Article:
Admit it: The class of 2016’s acceptance rates are shocking. Again, applications to the most selective schools soared to a new high and, subsequently, acceptances rates plummeted to a new low. Duke University reported an acceptance rate of 11.9 percent while the University of North Carolina at Chapel Hill saw applications soar by 24 percent. Six of the Ivy League schools reported acceptance rates under 10 percent with Harvard University reporting the lowest acceptance rate of 5.9. These same trends continue among the nation’s best schools from Georgetown University to Pomona College. Applications soared at University of Chicago by 16 percent and the University of Virginia experienced an increase of 18 percent. In 1992, the acceptance rate for the University of Pennsylvania was 47 percent, a sharp contrast to the 2012 acceptance rate of 12.3 percent. College admissions has greatly changed.
The college admissions process is more competitive for several reasons: 1) there are a record number of 3.2 million high school seniors applying to college 2) many of the students are applying to schools submitting over 20 applications 3) international applications are rapidly increasing with China and Saudi Arabia contributing hundreds of thousands of applicants per year and 4) colleges and universities are not increasing spaces for enrollment.
There are no admissions guarantees in today’s application climate. Although the numbers are startling and can provide insights to the current competitive nature of admissions, examination of the initial college application list is required. This foundational step has the potential for future success in the admissions cycle. Yet, this is where students make myriad mistakes. Crisp Consulting + Coaching would like to offer the following strategies that consider the competitive admissions climate while constructing a college application list.
Number One. Focus your college search on your personal academic, financial and social parameters and avoid focusing on rankings and brand names. Use multiple resources in the college search process. Guide books such as The Hidden Ivies and the Yale Daily News Insiders Guide to College can supplement college search sites such as The College Board’s Big Future. Also, consult a qualified educational consultant. A consultant who is a member of the Independent Educational Consultants Association and National Association of College Admission Counseling can provide professional insights about the academic and social climates of many campuses while assisting families through the maze of financial aid and scholarships.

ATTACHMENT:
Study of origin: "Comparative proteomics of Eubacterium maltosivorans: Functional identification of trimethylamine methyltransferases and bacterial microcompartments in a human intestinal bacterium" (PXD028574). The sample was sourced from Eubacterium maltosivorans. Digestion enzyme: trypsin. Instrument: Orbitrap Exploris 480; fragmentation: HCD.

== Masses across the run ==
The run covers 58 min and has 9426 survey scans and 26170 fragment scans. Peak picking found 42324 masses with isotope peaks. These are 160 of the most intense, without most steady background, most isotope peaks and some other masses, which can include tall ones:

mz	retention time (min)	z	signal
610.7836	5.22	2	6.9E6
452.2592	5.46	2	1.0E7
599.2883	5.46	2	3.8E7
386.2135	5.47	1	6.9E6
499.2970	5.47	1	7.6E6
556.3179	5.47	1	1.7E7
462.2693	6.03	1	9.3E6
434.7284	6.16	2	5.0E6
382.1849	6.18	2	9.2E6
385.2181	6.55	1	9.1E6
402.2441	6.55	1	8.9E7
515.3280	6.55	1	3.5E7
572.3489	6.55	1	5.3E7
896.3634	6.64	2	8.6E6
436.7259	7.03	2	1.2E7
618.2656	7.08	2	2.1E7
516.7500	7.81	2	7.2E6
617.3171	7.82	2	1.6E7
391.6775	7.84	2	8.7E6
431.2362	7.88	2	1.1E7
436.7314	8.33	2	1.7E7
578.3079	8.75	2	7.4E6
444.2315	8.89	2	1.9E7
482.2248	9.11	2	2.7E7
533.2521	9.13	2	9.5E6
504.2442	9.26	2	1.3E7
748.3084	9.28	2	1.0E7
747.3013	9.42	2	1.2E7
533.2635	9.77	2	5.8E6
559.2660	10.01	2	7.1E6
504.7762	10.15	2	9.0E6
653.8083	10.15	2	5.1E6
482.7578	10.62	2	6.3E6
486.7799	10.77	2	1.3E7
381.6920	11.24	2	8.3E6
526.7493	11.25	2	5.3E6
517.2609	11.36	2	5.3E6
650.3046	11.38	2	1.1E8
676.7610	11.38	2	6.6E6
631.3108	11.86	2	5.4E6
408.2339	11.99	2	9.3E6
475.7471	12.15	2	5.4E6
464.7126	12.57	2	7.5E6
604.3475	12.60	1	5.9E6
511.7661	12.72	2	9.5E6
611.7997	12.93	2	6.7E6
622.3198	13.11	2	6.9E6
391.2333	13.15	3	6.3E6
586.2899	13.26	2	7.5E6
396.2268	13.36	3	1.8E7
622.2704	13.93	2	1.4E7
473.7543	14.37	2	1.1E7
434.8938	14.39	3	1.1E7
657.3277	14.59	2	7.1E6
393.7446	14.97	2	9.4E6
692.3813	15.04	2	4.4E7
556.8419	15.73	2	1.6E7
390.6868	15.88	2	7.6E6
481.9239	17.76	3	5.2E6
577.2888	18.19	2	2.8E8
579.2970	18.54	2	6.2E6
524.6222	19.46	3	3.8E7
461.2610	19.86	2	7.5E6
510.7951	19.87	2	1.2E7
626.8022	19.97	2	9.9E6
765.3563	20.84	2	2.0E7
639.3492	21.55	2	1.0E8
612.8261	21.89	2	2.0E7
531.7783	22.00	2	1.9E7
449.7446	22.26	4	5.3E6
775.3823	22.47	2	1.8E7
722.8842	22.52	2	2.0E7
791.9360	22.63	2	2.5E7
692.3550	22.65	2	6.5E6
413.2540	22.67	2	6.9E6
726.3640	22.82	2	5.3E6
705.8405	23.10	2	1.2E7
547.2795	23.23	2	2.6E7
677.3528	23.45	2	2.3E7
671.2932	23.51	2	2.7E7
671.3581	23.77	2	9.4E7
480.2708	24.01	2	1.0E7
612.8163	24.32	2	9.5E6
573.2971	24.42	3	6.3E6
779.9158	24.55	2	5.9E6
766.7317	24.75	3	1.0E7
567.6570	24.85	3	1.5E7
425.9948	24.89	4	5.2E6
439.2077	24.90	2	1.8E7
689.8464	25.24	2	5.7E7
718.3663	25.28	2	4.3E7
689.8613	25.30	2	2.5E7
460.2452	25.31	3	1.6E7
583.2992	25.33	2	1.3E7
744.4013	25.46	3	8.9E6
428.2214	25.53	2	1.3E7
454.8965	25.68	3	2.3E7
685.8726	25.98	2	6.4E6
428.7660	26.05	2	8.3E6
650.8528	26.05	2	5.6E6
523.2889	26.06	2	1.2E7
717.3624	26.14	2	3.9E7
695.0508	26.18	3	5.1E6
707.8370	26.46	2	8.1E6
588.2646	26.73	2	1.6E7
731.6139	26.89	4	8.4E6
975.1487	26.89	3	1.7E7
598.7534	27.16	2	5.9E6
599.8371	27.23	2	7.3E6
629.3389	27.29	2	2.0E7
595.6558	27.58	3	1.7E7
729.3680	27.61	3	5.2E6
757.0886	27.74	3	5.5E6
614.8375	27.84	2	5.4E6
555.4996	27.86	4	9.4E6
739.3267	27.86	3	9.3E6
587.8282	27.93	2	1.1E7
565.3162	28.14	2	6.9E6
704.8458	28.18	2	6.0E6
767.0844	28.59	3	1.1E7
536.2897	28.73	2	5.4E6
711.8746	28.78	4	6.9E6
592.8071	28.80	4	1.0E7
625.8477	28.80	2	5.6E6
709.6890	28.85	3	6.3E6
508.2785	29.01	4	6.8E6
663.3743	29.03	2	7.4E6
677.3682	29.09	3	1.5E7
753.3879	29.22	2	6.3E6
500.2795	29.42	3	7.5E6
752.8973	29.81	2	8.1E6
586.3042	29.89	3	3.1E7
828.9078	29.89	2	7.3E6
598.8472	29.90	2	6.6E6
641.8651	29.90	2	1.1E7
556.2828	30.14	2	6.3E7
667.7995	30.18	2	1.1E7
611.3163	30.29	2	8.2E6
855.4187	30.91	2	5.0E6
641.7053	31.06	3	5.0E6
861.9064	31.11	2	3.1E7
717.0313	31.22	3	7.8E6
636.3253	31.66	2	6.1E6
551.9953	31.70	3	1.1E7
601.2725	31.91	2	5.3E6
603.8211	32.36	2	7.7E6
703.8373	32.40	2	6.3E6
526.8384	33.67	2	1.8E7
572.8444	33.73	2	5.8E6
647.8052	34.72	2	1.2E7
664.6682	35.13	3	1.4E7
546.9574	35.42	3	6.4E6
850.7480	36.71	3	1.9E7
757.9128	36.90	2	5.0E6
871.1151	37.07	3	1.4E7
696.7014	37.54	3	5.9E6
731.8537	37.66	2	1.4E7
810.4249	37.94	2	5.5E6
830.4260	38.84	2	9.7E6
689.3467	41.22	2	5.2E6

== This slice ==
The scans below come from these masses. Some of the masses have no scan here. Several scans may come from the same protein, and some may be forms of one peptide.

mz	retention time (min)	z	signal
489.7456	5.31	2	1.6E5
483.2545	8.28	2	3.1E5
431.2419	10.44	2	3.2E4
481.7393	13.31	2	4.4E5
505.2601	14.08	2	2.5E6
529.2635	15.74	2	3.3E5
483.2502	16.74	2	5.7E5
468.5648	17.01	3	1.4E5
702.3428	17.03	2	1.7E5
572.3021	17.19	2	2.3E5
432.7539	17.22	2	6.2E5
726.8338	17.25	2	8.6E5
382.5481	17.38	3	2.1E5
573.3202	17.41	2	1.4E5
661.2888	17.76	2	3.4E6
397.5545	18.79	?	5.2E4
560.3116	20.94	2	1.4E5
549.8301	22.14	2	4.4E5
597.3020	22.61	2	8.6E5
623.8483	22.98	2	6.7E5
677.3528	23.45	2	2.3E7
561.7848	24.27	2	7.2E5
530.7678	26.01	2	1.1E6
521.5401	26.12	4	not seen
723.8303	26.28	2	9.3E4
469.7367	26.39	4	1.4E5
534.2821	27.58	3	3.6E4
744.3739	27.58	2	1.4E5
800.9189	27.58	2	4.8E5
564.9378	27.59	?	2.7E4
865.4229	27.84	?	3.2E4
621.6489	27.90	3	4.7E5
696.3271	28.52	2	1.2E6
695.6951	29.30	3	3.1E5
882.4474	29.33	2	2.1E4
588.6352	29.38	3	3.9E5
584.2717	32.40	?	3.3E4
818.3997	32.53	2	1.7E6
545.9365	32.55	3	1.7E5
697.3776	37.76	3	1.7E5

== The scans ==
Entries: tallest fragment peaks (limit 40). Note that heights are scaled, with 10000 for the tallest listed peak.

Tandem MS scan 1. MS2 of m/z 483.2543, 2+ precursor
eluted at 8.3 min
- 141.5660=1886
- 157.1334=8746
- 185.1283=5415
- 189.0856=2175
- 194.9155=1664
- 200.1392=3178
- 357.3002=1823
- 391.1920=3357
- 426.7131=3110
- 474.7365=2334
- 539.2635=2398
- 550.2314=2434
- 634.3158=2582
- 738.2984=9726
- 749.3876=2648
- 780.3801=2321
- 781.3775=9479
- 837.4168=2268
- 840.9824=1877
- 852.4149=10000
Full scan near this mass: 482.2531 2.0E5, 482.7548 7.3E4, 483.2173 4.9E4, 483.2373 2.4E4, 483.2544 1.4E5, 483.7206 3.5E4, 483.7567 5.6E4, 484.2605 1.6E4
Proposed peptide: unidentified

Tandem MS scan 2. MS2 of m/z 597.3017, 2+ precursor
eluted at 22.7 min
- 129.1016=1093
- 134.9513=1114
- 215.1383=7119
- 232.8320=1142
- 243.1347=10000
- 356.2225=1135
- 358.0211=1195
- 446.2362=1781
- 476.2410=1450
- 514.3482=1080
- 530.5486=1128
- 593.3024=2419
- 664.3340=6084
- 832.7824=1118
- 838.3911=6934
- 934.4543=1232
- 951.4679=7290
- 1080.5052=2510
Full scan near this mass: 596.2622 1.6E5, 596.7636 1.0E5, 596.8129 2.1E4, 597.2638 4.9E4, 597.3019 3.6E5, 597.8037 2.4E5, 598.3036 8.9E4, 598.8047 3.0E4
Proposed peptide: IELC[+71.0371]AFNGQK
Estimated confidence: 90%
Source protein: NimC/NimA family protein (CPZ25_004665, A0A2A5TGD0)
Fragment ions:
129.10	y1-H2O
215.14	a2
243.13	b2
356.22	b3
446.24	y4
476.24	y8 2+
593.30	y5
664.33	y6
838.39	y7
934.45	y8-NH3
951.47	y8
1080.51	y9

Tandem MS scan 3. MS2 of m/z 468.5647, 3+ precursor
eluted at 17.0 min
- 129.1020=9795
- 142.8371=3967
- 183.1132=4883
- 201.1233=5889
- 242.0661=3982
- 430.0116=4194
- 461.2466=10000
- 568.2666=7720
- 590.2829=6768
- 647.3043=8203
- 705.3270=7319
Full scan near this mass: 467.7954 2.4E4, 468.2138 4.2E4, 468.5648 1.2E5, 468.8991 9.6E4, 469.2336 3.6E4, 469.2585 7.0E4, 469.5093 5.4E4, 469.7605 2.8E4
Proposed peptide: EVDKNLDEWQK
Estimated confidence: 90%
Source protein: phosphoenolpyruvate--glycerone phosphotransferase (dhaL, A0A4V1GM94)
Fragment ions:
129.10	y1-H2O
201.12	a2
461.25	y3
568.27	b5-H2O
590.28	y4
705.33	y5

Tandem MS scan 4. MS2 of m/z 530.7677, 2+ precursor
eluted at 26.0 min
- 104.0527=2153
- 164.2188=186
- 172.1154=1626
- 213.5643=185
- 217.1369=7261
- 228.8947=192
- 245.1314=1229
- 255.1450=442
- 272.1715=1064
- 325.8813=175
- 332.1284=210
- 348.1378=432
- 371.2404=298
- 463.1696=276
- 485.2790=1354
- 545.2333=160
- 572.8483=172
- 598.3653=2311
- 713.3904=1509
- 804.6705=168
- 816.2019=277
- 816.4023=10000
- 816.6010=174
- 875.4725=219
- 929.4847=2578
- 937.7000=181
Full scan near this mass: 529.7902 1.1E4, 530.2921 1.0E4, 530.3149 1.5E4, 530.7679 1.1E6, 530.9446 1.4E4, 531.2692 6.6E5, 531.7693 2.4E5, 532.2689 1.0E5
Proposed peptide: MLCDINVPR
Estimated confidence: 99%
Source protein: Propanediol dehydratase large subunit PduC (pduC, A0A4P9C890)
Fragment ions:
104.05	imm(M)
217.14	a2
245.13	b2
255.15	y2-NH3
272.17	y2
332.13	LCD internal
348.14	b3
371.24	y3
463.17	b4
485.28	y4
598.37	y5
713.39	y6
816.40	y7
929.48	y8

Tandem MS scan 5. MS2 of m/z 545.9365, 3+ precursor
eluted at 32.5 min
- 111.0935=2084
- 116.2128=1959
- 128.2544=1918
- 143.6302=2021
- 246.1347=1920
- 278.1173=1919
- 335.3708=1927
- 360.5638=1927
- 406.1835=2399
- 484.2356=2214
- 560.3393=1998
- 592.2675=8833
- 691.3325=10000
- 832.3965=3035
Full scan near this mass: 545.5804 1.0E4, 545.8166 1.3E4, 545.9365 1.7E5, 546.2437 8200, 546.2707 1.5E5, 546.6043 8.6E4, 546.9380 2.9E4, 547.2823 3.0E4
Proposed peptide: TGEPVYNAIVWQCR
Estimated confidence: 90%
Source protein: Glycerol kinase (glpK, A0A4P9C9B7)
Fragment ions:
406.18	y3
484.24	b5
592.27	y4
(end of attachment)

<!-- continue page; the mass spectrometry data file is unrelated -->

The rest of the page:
Number Sense. Your college application list should make sense and be both balanced and manageable. Students applying to more than 20 schools are adding stress to an already taxing time. The majority of the list should be schools with acceptance rates of 35 percent to 60 percent. There are many wonderful schools with acceptance rates above 50 percent. At Crisp Consulting + Coaching, we help students finalize a list of no more than eight schools. This reduces an application frenzy and avoids information overload during the acceptance period. It is important for students to have a balanced college list of schools where they will be happy and successful.
Prime Number. The students academic, social and financial goals are primary. Your list should treat each school with respect and provide many avenues for success. Avoid using terminology such as “first tier” and “reach school” or “safety.” These terms can set you up for disappointment as they imply “I’ll never get in” or “I’m settling for less.” Instead, think of your list as several different and exciting opportunities that will lead you to success.
The admissions data for the class of 2016 seems overwhelming with many schools reporting acceptance rates under 12 percent. Look beyond the Ivy League and name recognition to aspects of fit. There are over 3,000 colleges and universities in the U.S. and many of them accept over 60 percent of applicants. Don’t panic since there are many schools that will provide wonderful opportunities while assisting you to reach your academic and personal goals.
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Brian D. Crisp is an independent educational consultant with Crisp Consulting + Coaching who works with families in Asheville, Charleston, Raleigh-Durham and Savannah to optimize and realize their unique educational fit and admission success. As a former professor, administrator, and teacher, Brian has the knowledge and skills to counsel families in all aspects of educational planning.